TENS – Effective & Drug-Free Pain Relief
Have you heard about TENS for labour but not sure what it’s all about? Read on!
What is TENS?
An acronym for Trancutaneous Electrical Neuromuscular Stimulation (TENS), which means ‘stimulating the nerves and muscles with an electrical current, through the skin. Sounds scary?! But it’s not! In fact, it is used to help manage labour pains in the early stages and can be conveniently applied by yourself, with the help of a partner, whilst still at home. You are in complete control of the small handheld device, which can conveniently be attached to your clothing or slipped into your pocket.
How does this help?
Labour pain begins due to the uterine muscle contracting and fatiguing, as well as the cervix dilating. There are four small electrodes attached to the device, that are placed at specific points on the middle and lower back. They are placed over the nerve pathways that transmit messages to the uterus, cervix and perineum. Once the machine is turned on, it gives off a low voltage electrical current that feels like crawling or tingling on the skin. Due to the fascinating human physiology, the brain feels the tingling sensation instead of pain perception. This is thought to be due to the “pain gate theory”, where the sensory input interferes with the pain signals that travel along the same nerve pathways. It is a pain distraction rather than a pain reliever.
What are the BENEFITS?
- You can use it as soon as your contractions start.
- It starts working immediately. No need to wait for it to take effect.
- Don’t like it? It’s completely reversible, immediately.
- You have full control over your pain management by controlling the device.
- It’s a ‘drug-free’ method to managing pain.
- You can move around freely as you wish.
- It does not affect your consciousness.
- It can delay the need for pharmacological interventions (and it limits bubs exposure to drugs too).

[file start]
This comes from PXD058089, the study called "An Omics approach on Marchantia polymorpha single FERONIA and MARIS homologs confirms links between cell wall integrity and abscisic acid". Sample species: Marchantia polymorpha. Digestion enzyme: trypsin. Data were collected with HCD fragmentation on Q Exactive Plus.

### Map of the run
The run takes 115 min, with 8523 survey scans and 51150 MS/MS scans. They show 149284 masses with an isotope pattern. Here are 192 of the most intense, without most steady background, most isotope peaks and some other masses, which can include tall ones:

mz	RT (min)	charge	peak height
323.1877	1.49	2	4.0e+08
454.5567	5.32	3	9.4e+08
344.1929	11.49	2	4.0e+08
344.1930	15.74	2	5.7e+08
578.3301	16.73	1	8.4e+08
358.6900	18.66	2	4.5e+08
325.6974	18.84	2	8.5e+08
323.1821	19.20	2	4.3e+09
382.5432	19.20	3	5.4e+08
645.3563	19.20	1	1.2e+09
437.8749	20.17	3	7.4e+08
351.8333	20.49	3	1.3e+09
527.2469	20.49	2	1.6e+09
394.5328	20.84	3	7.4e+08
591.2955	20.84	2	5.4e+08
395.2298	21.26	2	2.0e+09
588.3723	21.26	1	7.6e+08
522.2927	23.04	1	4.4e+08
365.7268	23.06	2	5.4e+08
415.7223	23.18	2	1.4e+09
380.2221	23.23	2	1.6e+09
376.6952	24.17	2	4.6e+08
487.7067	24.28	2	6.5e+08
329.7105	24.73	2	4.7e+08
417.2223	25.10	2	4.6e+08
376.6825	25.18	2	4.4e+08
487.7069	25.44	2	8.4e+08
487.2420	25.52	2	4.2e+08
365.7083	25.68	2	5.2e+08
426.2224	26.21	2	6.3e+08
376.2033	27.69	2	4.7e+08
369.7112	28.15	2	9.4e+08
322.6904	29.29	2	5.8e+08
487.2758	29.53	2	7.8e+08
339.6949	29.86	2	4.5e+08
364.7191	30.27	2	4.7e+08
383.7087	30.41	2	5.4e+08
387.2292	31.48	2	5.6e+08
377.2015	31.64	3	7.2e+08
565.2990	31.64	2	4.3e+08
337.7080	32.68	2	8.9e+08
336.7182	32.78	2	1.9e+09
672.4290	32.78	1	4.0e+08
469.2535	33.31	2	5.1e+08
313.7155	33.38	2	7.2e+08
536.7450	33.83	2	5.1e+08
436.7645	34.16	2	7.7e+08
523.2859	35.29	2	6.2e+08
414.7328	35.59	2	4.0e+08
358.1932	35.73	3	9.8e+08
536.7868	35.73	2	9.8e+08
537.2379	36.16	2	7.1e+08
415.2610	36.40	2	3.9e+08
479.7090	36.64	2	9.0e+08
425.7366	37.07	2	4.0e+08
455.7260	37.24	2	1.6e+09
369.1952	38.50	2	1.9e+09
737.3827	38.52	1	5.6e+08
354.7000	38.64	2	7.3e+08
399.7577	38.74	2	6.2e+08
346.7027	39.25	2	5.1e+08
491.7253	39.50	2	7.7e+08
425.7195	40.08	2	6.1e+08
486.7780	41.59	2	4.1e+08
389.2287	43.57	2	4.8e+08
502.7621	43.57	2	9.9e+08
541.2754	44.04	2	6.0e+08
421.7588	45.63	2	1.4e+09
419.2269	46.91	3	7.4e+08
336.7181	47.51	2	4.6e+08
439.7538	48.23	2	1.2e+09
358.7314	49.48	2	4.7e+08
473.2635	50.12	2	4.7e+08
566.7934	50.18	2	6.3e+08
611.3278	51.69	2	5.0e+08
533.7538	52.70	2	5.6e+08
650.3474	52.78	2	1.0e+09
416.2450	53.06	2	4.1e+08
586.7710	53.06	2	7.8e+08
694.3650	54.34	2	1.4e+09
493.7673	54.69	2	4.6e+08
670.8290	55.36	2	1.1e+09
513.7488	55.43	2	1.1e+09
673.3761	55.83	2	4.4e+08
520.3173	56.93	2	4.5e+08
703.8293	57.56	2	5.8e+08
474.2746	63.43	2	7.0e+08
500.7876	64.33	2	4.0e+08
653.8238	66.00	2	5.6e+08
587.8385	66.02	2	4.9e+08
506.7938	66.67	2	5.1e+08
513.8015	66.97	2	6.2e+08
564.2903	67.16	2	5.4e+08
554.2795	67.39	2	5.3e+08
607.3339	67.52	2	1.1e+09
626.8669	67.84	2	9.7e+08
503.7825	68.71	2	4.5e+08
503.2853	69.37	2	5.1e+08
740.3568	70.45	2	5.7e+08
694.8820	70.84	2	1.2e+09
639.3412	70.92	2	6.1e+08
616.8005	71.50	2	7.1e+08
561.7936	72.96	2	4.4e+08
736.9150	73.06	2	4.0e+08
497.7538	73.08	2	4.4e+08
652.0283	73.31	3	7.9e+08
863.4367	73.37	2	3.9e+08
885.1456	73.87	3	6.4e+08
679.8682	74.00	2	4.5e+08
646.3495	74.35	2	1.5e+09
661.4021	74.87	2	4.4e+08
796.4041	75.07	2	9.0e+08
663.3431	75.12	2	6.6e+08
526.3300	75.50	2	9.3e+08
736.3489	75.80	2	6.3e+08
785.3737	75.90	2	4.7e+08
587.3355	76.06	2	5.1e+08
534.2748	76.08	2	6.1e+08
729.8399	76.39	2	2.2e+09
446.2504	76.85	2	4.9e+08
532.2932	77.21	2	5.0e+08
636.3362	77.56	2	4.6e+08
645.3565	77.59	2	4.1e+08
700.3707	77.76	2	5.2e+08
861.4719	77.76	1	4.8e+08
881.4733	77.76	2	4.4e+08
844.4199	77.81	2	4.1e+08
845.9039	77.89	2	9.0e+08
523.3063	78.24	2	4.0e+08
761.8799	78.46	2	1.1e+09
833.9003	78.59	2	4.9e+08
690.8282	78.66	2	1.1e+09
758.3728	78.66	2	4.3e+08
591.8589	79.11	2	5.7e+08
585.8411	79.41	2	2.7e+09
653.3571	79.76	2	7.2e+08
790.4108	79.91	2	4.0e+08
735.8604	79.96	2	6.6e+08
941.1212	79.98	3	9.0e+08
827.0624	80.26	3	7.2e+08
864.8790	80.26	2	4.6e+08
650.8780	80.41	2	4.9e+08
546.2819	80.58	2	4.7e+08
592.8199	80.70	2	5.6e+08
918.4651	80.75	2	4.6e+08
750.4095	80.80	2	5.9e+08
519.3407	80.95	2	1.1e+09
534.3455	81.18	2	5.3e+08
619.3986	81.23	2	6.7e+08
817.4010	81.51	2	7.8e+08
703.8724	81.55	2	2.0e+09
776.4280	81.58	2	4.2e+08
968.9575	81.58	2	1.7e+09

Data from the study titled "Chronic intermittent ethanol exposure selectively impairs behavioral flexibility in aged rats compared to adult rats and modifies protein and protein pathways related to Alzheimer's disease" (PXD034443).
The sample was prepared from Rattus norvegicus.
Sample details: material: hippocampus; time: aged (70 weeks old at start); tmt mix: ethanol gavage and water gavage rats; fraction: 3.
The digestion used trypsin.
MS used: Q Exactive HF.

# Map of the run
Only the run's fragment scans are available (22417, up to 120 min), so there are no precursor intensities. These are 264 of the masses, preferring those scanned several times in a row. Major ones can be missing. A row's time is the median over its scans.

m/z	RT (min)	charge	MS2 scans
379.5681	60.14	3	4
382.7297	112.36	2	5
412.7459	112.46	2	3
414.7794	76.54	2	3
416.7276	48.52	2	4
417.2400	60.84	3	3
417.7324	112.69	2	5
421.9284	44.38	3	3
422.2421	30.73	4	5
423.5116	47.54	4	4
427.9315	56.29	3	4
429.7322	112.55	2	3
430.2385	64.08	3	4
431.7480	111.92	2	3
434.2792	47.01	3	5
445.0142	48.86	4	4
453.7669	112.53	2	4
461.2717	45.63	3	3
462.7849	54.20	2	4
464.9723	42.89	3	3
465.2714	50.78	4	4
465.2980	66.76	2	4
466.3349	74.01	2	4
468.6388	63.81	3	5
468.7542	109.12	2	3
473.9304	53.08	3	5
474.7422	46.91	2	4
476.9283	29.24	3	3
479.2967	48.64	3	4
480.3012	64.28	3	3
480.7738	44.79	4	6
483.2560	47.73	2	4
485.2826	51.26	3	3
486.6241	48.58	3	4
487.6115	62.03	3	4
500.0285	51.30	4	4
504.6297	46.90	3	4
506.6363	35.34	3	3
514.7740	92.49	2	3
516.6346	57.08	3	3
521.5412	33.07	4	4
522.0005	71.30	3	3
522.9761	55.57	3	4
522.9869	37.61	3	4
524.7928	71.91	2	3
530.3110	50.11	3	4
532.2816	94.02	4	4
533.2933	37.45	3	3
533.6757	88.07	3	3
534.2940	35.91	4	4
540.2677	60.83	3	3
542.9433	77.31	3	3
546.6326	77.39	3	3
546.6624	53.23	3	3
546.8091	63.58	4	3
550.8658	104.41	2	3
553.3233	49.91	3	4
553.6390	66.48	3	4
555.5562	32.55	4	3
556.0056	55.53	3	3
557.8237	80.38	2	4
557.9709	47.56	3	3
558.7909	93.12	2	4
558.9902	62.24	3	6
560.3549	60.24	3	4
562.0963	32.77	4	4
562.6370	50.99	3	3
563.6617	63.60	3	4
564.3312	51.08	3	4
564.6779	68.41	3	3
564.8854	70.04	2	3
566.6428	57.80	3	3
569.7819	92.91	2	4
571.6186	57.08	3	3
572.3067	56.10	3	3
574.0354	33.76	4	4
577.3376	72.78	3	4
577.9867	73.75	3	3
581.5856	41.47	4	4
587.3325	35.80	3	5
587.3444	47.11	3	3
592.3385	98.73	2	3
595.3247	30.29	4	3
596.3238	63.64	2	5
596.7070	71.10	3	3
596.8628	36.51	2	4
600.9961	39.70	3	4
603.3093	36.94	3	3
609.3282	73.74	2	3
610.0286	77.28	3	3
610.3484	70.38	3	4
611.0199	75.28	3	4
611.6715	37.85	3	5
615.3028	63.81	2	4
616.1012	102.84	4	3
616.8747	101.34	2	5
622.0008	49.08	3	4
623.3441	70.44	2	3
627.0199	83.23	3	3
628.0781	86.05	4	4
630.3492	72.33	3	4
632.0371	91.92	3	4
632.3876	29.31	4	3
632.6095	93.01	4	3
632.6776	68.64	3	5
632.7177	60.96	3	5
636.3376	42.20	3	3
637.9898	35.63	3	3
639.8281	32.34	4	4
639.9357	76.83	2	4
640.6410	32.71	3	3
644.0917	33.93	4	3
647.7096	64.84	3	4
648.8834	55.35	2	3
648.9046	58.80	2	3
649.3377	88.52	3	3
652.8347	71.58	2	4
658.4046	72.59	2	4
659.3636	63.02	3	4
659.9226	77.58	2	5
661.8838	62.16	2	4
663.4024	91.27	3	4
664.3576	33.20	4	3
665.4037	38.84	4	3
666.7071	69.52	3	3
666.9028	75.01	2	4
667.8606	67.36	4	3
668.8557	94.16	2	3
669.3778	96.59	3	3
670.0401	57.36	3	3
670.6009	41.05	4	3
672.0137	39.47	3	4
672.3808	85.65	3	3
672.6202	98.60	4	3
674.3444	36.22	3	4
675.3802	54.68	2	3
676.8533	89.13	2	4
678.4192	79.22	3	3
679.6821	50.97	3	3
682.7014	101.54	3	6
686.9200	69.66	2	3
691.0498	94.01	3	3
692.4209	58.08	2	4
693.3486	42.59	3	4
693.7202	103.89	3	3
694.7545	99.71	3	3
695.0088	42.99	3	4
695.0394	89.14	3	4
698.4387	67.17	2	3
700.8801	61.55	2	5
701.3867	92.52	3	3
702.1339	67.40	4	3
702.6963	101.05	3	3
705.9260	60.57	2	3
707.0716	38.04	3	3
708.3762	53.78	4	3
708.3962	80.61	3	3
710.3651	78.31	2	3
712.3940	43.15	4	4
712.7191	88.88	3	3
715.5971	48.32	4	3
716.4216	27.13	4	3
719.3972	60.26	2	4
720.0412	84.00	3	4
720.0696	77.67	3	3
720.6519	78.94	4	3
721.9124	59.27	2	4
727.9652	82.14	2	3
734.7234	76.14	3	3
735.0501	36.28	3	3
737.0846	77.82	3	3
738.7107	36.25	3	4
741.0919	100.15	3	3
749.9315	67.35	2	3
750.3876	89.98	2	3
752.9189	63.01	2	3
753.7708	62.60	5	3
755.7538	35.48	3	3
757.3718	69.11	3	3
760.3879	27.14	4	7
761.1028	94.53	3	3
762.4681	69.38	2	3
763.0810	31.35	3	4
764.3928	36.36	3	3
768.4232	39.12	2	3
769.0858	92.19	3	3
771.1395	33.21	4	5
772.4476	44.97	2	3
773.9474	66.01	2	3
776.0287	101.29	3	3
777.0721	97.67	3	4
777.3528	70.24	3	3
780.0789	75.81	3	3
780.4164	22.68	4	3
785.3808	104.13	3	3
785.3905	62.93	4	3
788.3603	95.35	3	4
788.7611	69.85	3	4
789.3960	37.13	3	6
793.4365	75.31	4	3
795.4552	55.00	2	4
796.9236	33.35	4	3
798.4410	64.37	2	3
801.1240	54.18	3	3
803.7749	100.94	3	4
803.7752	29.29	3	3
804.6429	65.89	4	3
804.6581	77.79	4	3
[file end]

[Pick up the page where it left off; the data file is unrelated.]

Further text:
- There is no harm or adverse effects to you or your baby.
What are the LIMITATIONS?
- You’ll have to take it off to get into the shower or bath, as electricity & water do not mix!
- If you’d like your back rubbed or massaged, there is less surface area, due to the placement of the electrodes.
- It may not be an effective method of pain management for you
When can I use it?
We recommend hiring the machine any time after 36 weeks gestation. Whilst at home, practice applying the machine so you’re ready to go before the big day. If your strong contractions have begun, you can use the TENS machine for as long as you like. (Don’t worry, there’s a spare set of batteries in the toolkit we provide to you!). If you’re only experiencing pre-labour contractions, its good practice for the main event. You can continue to use TENS throughout the second stage of labour too, regardless if you’re birthing at home or in hospital.
What does the research say?
- TENS for labour increases the production and release of endorphins which increases the pain threshold and induces the feeling of wellbeing.
- There is measurable reduction of pain when compared to those not using TENS.
- It can delay pharmacological intervention by 5 hours.
- It increases the woman’s satisfaction during labour and childbirth.
- There is no impact on maternal and neonatal outcomes (as measured by Apgar scores).
- Women reported they are more likely to use TENS again for subsequent deliveries.
- It is more effective when used with other coping strategies such as relaxation, positioning, massage and hypnotherapy.
Santana LS, Gallo RBS, Ferreira CHJ, Duarte G, Quintana SM, Marcolin AC. (2016). Transcutaneous electrical nerve stimulation (TENS) reduces pain and postpones the need for
pharmacological analgesia during labour: a randomised trial. Journal of Physiotherapy 62: 29–34
Bedwell C, Dowswell T, Neilson JP, Lavender T.(2011). The use of transcutaneous electrical nerve stimulation (TENS) for pain relief in labour: a review of the evidence. Midwifery. 2011;27:e141–e148.
Dowswell T, Bedwell C, Lavender T, Neilson JP. (2009). Transcutaneous electrical nerve
stimulation (TENS) for pain relief in labour. Cochrane Database Syst Rev. 2009;2:CD007214.
Field T,. (2008). Pregnancy and labor alternative therapy research. Alternat Ther Health Med.
Simkin P & Bolding A.(2004). Update on nonpharmacologic approaches to relieve labor pain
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Van Der Spank J, Cambier D, De Paepe H, Danneels L, Witvrouw E, Beerens L. (2000). Pain relief in labour by transcutaneous electrical nerve stimulation (TENS). Arch Gynecol Obstet. 2000;264:131–136.